Skip to main content

Lafarge unveils new plant after 10-year project

  • Empty
    Melanie Lekocevic/Columbia-Greene Media The new kiln and plant at the Lafarge cement production facility off State Route 9W in Ravena, which underwent a roughly $400 million, 10-year renovation project. The ribbon on the new facility was cut Thursday during a special ceremony.
  • Empty
    Melanie Lekocevic/Columbia-Greene Media Elected officials and company representatives cut the ribbon on the newly renovated Lafarge cement plant in Ravena following a $400 million project.
  • Empty
    Melanie Lekocevic/Columbia-Greene Media U.S. Rep. Paul Tonko addresses the crowd during the ribbon cutting on the newly renovated Lafarge plant in Ravena last Thursday.
  • Empty
    Melanie Lekocevic/Columbia-Greene MediaJohn Stull, CEO of U.S. Cement for Lafarge-Holcim in the U.S., said the plant renovation project, estimated at roughly $400 million, reduces the facility's carbon footprint, as well as its generation of solid waste and use of water and other resources compared to the old plant it replaced.
  • Empty
    Melanie Lekocevic/Columbia-Greene Media State Sen. George Amedore, far left, and Assemblyman Peter Lopez, far right, award a proclamation from the state of New York to Lafarge-Holcim representatives John Stull and David Fletcher.
September 21, 2017 04:28 pm Updated: September 28, 2017 04:07 pm


RAVENA — Ten years and $400 million in the making, the new Lafarge cement plant in Ravena was unveiled during a special ceremony Thursday.

Modernization of the plant, which was 50 years old when work began in 2008, had the goal of reducing demand for fuel resources, cutting emissions and making the facility more energy efficient and state-of-the-art.

“This was a 10-year project from concept to completion,” Ravena Plant Manager David Fletcher said. “It launched in 2008 with the initial concept. Then came the conceptual layouts, design plan and construction. During construction we employed about 800 people, and we finished in April. Then we began the start-up process — testing and making sure everything works right.”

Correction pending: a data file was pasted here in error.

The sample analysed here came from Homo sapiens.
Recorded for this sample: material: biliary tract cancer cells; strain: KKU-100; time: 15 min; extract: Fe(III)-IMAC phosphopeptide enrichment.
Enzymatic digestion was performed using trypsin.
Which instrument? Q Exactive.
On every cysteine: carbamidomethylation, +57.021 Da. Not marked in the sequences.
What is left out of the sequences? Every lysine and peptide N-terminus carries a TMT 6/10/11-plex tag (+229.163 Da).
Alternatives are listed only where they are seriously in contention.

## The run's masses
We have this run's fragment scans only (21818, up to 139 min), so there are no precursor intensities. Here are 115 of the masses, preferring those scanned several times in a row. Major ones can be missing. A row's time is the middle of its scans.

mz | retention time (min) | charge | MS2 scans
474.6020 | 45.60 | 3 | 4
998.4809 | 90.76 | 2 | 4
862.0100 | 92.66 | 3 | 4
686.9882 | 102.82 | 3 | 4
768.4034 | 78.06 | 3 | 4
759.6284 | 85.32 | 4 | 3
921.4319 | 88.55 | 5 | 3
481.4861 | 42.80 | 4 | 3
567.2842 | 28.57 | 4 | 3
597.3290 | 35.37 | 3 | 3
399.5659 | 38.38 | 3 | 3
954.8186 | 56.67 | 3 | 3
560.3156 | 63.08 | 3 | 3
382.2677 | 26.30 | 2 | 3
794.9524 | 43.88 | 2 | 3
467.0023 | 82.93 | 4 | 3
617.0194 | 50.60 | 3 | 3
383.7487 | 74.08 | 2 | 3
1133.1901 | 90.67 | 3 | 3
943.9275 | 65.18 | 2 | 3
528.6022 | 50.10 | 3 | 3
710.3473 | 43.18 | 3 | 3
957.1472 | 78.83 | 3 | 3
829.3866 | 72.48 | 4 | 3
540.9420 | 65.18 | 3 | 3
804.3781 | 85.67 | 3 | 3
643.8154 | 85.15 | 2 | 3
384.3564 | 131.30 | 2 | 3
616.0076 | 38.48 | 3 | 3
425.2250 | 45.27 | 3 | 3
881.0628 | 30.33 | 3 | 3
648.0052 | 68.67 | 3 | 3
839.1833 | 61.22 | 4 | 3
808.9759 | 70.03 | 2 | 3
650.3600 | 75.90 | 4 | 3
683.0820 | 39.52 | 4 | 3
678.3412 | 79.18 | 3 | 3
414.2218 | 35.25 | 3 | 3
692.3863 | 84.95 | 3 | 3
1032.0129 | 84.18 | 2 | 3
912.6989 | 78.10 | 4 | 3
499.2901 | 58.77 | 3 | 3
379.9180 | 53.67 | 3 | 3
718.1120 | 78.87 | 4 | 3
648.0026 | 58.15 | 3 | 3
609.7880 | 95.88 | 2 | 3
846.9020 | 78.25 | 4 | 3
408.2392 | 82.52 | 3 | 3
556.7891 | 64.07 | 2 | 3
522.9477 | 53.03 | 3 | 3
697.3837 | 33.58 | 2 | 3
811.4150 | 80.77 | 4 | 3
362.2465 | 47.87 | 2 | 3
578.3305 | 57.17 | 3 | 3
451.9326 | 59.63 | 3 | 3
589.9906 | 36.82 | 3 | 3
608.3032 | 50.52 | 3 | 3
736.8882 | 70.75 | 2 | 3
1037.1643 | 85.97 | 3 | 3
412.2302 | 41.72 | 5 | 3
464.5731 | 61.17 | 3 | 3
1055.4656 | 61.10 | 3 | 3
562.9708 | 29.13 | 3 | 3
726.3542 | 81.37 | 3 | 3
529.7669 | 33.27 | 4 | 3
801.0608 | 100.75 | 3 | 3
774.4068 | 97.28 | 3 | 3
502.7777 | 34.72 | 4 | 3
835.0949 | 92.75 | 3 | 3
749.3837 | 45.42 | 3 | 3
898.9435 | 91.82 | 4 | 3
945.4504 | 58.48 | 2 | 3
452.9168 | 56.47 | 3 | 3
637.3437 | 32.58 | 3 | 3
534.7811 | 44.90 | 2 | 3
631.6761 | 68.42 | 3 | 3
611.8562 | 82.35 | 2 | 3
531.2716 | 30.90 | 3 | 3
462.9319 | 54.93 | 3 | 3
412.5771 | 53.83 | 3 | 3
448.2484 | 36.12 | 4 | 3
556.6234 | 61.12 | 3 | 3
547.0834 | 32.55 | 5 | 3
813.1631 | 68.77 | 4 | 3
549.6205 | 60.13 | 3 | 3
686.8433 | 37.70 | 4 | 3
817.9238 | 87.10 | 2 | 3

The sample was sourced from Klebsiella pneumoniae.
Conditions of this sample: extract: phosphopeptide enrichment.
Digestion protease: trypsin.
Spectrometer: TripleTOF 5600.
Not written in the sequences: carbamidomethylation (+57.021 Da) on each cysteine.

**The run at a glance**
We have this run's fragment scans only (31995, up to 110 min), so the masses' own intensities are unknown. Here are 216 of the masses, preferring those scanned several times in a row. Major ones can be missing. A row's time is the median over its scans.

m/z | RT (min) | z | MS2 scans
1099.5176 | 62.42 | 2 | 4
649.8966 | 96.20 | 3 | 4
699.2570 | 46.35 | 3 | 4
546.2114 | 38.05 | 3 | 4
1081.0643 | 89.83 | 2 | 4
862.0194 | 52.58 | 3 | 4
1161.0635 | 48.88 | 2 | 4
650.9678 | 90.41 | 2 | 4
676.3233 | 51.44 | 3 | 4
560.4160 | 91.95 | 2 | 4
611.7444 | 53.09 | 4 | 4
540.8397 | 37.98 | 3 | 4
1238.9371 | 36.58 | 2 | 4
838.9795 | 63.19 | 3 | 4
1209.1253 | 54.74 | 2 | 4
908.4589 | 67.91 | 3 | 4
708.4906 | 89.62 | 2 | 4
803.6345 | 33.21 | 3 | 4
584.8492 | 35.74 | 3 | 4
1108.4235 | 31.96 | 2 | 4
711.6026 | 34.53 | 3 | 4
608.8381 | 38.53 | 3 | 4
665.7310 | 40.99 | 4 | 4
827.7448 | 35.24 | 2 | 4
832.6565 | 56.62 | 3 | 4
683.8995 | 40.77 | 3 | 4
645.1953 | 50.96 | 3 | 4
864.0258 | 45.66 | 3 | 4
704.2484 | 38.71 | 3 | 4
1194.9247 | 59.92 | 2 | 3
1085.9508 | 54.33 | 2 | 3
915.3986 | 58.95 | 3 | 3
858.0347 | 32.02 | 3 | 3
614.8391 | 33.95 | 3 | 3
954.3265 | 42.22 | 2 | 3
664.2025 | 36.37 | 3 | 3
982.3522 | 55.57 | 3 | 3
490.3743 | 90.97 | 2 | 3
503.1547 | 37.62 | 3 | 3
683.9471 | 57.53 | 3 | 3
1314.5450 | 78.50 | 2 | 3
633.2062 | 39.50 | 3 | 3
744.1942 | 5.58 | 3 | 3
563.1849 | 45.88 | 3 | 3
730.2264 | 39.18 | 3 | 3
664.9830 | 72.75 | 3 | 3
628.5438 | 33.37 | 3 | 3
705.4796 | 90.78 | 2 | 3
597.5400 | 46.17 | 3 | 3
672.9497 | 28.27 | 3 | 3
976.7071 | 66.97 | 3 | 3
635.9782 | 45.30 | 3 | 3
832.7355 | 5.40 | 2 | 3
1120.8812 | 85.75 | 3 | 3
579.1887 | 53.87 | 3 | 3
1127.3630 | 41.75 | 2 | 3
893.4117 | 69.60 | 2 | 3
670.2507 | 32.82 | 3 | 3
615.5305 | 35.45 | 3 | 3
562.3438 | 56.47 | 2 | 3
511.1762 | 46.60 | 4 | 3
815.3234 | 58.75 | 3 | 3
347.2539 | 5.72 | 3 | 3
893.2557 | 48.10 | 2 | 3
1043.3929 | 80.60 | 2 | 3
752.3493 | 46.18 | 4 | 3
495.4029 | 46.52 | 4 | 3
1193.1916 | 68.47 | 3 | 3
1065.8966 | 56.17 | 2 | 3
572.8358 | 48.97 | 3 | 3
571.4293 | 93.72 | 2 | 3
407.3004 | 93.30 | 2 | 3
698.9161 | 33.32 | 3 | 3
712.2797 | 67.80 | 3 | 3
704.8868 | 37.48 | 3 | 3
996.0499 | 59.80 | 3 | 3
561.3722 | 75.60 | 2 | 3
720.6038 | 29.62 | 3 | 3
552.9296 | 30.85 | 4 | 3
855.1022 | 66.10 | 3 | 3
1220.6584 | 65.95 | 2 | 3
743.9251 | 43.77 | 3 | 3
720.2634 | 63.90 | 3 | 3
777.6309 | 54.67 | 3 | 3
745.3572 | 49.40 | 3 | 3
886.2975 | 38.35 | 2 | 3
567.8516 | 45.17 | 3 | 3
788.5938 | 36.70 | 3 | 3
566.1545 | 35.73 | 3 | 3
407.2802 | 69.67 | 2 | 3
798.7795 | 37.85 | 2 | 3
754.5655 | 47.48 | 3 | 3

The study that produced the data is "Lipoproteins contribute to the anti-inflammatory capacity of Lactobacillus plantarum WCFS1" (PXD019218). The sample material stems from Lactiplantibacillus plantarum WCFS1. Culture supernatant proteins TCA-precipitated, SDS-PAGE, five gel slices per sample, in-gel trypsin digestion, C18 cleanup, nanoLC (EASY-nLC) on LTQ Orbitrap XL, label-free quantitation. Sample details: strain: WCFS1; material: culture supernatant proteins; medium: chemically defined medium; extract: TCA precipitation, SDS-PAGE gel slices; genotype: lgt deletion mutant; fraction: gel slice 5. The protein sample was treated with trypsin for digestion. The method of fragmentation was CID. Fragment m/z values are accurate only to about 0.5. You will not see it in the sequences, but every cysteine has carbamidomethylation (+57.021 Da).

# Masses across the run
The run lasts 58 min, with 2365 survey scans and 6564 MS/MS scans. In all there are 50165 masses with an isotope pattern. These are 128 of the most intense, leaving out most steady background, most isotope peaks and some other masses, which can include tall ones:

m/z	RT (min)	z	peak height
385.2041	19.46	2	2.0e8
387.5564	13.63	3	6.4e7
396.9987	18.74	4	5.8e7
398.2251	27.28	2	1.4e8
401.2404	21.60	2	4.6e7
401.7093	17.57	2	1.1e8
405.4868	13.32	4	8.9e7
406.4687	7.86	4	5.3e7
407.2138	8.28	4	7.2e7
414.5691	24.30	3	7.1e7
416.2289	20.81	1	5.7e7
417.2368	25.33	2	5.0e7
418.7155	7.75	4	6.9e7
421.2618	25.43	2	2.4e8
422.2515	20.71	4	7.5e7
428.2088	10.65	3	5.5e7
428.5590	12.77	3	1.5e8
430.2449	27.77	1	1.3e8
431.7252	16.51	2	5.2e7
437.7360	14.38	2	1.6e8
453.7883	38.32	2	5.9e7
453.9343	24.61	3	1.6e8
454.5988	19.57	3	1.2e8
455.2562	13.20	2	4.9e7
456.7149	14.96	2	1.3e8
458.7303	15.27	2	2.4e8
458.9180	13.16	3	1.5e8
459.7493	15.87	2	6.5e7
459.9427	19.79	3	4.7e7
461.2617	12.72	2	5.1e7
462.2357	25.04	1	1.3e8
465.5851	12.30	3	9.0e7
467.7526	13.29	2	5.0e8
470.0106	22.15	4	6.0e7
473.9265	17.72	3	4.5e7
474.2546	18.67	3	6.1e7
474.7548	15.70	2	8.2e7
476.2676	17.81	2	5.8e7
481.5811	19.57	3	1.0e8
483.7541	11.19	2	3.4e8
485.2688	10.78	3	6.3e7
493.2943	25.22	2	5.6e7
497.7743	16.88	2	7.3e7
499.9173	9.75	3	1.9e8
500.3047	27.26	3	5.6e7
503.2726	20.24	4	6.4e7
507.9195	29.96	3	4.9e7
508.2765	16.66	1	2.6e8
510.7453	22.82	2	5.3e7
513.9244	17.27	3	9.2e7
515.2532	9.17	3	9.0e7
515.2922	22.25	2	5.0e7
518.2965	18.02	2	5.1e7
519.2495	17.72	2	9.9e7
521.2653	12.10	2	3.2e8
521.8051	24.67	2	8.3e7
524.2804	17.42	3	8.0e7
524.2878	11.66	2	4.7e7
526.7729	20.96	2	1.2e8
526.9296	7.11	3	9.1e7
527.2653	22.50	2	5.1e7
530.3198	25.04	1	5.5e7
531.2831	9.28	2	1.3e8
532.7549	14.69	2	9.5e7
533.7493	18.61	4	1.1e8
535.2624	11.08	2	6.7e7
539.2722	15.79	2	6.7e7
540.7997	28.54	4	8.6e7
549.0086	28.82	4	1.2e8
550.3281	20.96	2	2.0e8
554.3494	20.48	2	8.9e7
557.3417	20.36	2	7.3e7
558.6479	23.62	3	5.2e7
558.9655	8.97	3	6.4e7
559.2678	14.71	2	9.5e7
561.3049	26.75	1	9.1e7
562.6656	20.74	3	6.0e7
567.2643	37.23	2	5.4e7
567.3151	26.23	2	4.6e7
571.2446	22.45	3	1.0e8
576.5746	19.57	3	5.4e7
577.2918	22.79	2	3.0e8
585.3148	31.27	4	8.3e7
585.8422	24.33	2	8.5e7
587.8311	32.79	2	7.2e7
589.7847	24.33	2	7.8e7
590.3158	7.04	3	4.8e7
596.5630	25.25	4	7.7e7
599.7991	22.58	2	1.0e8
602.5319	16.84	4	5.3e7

Ten years after planning for the plant’s modernization, the new facility is now fully operational. The first day of production was May 30, according to Fletcher.

“This has been a very successful project for us and we have gotten great feedback from our customers,” he said.

The project was designed to maintain manufacturing efficiency while at the same time exceeding the new stringent environmental regulations known as the National Emission Standards for Hazardous Air Pollutants.

As a result, the new plant is expected to reduce the company’s carbon footprint significantly, leading to a reduction in emissions and requiring fewer resources.

The new dry kiln technology that replaced the old “wet” method will “use approximately 42 percent less fuel (per ton of product manufactured), produce 40 percent less solid waste, and consume less water, making the new facility even more efficient,” according to a company brochure handed out during Thursday’s ribbon-cutting ceremony.

John Stull, CEO of U.S. Cement for Lafarge-Holcim in the United States, said the modernization project ensures the company will remain competitive for years to come.